Well! So far so good, I guess... 3731 words on the first day. I'm not going to be posting my updates every day, but here's a short excerpt of what I have so far, to give you an idea of what I'm working towards:
I probably won't be posting much during the month, so I guess this is me signing off... yet again? :D
The day Antartica finally declared independence was the day I saw my first true gob. I know, I know, I shouldn't say "gob". But that's what we called them back then, before it started becoming offensive. Of course, I had seen gobs before. Some of my teachers were gobs. But like I said, I wouldn't call them "true" gobs. Not after meeting Dulkhan "Magwitch" R.1128.9x. Compared to Dulkhan, my gob teachers were mindless drones, and when compared to my human teachers, they were even lesser beings. I cannot say this enough - Dulkhan was a true gob, in every sense of the word, good or bad... and I am fairly sure he was proud of it.
The day I met Dulkhan was also my last day in school. My secondary education was completed. What awaited me was the entrance exams for the great universities of Negara. I was not one of the top students in my school, but my results were good enough for them to have considered me for the better universities in the country. I thought about what university I wanted to enter, and that made me think - yet again - of what was it that I truly wanted to further my studies in. I came to a conclusion - sadly, yet again - that I did not know. I still needed time to think.
In fact, I was thinking this over when I left my school for the very last time, and had said my goodbyes and wished my fellow students good luck. I mulled over it while walking over to my younger sister's school. And I pondered over it some more while I waited for her school hours to end.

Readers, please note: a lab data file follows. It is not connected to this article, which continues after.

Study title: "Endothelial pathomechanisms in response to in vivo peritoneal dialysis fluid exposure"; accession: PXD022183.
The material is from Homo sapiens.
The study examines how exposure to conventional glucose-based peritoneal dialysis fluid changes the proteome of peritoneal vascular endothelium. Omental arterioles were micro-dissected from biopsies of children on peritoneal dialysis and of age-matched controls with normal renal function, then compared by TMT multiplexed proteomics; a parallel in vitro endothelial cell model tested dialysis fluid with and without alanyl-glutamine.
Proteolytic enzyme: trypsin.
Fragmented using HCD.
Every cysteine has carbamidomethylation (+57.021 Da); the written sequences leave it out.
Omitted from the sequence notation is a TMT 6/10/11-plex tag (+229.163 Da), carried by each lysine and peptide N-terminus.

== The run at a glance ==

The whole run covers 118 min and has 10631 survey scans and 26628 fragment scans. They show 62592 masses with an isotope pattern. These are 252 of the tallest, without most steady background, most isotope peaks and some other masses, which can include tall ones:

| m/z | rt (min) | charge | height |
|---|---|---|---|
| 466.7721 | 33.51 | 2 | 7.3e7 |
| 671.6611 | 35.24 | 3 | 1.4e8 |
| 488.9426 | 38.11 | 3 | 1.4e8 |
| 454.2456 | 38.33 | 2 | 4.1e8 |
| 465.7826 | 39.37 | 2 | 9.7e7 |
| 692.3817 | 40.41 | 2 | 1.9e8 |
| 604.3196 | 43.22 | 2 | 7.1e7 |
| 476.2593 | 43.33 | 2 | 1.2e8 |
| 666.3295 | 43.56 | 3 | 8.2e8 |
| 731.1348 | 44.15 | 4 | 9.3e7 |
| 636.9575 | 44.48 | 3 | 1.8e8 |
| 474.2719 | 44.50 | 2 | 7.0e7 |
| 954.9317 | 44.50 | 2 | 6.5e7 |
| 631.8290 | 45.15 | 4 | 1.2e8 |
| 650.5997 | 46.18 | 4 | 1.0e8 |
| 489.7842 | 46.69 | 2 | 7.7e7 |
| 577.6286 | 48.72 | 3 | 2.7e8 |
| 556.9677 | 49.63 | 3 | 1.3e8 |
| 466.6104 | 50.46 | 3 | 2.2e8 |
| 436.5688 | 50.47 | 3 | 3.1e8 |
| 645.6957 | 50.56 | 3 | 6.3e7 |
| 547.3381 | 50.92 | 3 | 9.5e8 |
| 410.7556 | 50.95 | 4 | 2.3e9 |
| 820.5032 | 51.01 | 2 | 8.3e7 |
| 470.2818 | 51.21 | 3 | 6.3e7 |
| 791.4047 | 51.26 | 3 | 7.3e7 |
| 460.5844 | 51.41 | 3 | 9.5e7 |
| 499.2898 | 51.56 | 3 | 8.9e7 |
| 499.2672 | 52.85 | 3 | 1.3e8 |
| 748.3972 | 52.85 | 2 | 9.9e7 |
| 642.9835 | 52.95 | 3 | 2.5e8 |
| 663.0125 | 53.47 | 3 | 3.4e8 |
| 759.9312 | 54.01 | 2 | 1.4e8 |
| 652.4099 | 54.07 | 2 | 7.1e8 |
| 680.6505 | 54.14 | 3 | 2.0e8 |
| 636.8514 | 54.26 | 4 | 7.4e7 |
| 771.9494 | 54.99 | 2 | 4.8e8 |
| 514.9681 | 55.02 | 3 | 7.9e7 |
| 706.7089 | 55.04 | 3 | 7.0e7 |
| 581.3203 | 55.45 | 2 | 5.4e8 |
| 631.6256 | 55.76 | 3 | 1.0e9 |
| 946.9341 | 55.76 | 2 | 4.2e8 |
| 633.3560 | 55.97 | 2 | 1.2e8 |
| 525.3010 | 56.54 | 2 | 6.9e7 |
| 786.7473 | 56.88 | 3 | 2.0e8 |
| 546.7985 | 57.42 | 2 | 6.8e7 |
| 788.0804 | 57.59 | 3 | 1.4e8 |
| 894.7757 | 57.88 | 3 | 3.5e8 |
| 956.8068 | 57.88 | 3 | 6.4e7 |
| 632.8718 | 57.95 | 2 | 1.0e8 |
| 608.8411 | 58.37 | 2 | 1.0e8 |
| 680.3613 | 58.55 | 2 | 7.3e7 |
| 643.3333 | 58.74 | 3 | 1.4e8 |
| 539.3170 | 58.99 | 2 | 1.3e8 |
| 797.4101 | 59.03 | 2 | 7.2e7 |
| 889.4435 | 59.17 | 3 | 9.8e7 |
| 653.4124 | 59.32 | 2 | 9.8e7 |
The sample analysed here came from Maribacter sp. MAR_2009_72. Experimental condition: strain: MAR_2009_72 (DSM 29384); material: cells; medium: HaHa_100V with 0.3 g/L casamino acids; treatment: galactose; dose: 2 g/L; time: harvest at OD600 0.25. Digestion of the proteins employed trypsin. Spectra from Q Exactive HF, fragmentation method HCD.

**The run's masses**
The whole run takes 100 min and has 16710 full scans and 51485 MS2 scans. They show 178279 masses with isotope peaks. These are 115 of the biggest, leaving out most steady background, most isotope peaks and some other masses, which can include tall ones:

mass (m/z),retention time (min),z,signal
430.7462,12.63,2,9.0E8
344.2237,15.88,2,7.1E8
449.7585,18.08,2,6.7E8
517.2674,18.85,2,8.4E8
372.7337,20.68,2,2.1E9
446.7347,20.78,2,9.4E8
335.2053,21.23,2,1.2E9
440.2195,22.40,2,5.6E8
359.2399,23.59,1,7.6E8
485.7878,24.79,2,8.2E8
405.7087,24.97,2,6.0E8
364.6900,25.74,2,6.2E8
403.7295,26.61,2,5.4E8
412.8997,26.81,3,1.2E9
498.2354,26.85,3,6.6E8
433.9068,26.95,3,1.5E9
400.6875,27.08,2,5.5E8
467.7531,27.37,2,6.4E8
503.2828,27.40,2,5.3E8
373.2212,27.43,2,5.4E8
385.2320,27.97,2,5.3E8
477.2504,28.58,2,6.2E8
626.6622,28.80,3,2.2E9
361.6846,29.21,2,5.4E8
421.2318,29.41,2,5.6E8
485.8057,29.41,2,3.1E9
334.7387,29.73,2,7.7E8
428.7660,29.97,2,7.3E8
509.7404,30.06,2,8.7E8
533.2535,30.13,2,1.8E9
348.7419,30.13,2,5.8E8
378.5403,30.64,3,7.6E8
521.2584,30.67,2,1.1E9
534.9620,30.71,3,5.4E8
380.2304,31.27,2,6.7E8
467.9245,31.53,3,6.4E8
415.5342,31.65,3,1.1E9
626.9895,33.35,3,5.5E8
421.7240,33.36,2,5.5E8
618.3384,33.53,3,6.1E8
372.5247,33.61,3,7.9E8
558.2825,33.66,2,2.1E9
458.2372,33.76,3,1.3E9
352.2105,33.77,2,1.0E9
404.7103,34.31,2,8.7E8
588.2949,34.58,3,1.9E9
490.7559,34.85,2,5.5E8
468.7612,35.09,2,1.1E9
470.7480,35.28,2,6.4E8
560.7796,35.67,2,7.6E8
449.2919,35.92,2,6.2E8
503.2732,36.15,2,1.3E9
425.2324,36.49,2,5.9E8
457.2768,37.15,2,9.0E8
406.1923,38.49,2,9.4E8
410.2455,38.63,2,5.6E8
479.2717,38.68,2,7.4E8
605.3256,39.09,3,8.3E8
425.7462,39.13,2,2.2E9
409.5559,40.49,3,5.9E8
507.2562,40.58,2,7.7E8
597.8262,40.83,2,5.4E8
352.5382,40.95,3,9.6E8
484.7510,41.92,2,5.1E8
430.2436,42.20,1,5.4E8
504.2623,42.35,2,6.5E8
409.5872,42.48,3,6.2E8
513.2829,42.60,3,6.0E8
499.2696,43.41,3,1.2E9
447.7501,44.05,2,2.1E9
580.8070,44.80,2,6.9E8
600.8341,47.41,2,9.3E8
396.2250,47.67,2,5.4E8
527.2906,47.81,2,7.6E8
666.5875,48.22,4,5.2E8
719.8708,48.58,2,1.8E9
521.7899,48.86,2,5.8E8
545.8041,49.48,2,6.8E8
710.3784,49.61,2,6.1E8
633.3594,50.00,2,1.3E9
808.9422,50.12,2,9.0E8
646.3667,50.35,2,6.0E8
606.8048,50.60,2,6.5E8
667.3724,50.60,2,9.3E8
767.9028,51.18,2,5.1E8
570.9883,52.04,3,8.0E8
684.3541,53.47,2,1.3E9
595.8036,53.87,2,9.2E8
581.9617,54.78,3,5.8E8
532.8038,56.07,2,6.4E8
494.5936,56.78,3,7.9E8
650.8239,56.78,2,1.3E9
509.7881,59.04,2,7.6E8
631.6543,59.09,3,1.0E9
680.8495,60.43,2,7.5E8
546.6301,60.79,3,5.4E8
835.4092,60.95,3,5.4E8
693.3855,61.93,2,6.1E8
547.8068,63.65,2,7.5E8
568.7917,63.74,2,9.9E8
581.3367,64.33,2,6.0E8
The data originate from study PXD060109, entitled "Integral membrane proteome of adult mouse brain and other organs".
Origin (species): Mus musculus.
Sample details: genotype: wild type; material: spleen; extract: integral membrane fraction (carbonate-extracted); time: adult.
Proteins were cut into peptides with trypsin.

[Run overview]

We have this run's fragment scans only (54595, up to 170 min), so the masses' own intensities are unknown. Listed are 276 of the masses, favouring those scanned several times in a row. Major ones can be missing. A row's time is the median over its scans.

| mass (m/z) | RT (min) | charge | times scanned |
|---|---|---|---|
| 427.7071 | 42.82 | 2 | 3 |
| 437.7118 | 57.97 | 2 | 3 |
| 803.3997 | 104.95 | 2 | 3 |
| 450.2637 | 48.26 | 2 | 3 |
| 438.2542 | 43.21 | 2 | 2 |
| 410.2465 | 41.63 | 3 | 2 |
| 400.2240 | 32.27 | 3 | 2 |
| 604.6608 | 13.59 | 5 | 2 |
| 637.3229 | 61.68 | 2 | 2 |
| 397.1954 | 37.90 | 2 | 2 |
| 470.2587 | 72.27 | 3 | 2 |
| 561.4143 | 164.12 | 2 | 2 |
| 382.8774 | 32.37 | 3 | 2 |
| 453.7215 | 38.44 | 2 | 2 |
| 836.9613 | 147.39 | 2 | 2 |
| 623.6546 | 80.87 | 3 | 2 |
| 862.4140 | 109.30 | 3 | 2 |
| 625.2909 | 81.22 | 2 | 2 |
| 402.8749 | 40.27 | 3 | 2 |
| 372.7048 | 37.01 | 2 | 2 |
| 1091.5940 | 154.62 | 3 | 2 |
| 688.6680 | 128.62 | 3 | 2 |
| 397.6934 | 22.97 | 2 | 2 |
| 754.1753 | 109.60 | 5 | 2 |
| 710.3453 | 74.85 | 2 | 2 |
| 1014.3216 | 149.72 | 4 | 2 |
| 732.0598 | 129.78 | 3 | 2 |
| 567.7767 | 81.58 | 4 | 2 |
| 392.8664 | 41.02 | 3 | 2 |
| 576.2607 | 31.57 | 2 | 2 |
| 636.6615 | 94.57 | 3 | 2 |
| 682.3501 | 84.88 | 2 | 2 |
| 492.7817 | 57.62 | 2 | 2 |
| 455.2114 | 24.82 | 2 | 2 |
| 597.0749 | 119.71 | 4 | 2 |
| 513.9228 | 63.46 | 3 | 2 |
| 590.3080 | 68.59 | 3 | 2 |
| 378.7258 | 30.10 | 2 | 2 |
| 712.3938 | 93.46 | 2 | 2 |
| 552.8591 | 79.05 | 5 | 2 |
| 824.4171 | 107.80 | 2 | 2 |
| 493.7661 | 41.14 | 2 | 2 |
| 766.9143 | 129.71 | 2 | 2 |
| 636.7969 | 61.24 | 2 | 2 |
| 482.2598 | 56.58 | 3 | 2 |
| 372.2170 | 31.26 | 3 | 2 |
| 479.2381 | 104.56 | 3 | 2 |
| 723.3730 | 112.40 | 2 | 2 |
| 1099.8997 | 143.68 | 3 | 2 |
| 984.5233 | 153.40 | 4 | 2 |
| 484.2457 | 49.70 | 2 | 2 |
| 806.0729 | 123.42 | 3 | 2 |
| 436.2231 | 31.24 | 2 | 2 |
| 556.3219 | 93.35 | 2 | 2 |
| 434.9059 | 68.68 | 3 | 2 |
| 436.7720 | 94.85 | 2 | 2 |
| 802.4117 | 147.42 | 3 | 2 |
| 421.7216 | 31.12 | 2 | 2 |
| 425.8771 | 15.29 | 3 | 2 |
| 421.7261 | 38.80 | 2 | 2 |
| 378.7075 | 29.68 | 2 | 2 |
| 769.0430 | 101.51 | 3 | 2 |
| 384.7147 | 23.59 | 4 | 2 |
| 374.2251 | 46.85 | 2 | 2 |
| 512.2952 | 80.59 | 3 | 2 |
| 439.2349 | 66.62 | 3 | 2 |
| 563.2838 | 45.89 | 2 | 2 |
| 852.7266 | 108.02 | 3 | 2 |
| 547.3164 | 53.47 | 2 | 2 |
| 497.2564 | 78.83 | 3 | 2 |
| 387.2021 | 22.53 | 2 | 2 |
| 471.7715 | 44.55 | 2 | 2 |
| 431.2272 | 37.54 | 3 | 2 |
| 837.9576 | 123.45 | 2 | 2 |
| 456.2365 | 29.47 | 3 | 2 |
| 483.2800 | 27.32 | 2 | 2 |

My younger sister's name is Nouha. We were very close. Every day, after school, it was routine for me to walk over to her school, wait for a few minutes until she came out, then we would walk home together. I guess I could say that she even looked up to me then, her big brother, wise in all the ways of the world.
It was on these walks home that we had all sorts of talks, discussing together about people, the nation, the state of the world. Really deep stuff. Not all the time, of course. That would have been really depressing. Other times we talked about what we wanted to eat when we got home, what we should get for mother, who would be slaving away in her sewing room at home, or what we should write in our weekly letter to Father, who was stationed in Antartica, doing research on behalf of the Government. We had all sorts of talks. Together.
But today would be different. The bell rang, and very soon after that, the students came pouring out of the school. The school's main building was more than a few hundred years old. It was rectangular in shape, beige incolour and was four floors high. Open corridors ran along one side on each floor, and on each end of the building there were stairs that led up to each floor. The building had minimal decoration, the only attraction a line of inspirational verse from the Qur'an scrawling along the third-floor corridor balcony in gold, ornate script. The other buildings that circled the main building were obviously built later, but they too were designed in very much the same spirit of the main building. Each building had an inspirational Qur'anic verse on its third-floor corridor balcony. Between these buildings were open spaces, paved with cement, for student sports or otherco-curricular activities, and these open spaces started to fill with crowds of students on their way home.
I spotted Nouha walking amongst them, and waved. She smiled, then waved back.
"Hello, Nabhan," she said when she reached me. "So today is our last walk home."
"Don't say that," I said. "I can still walk home back with you for a while yet. It's not like I'm rushing off to university already."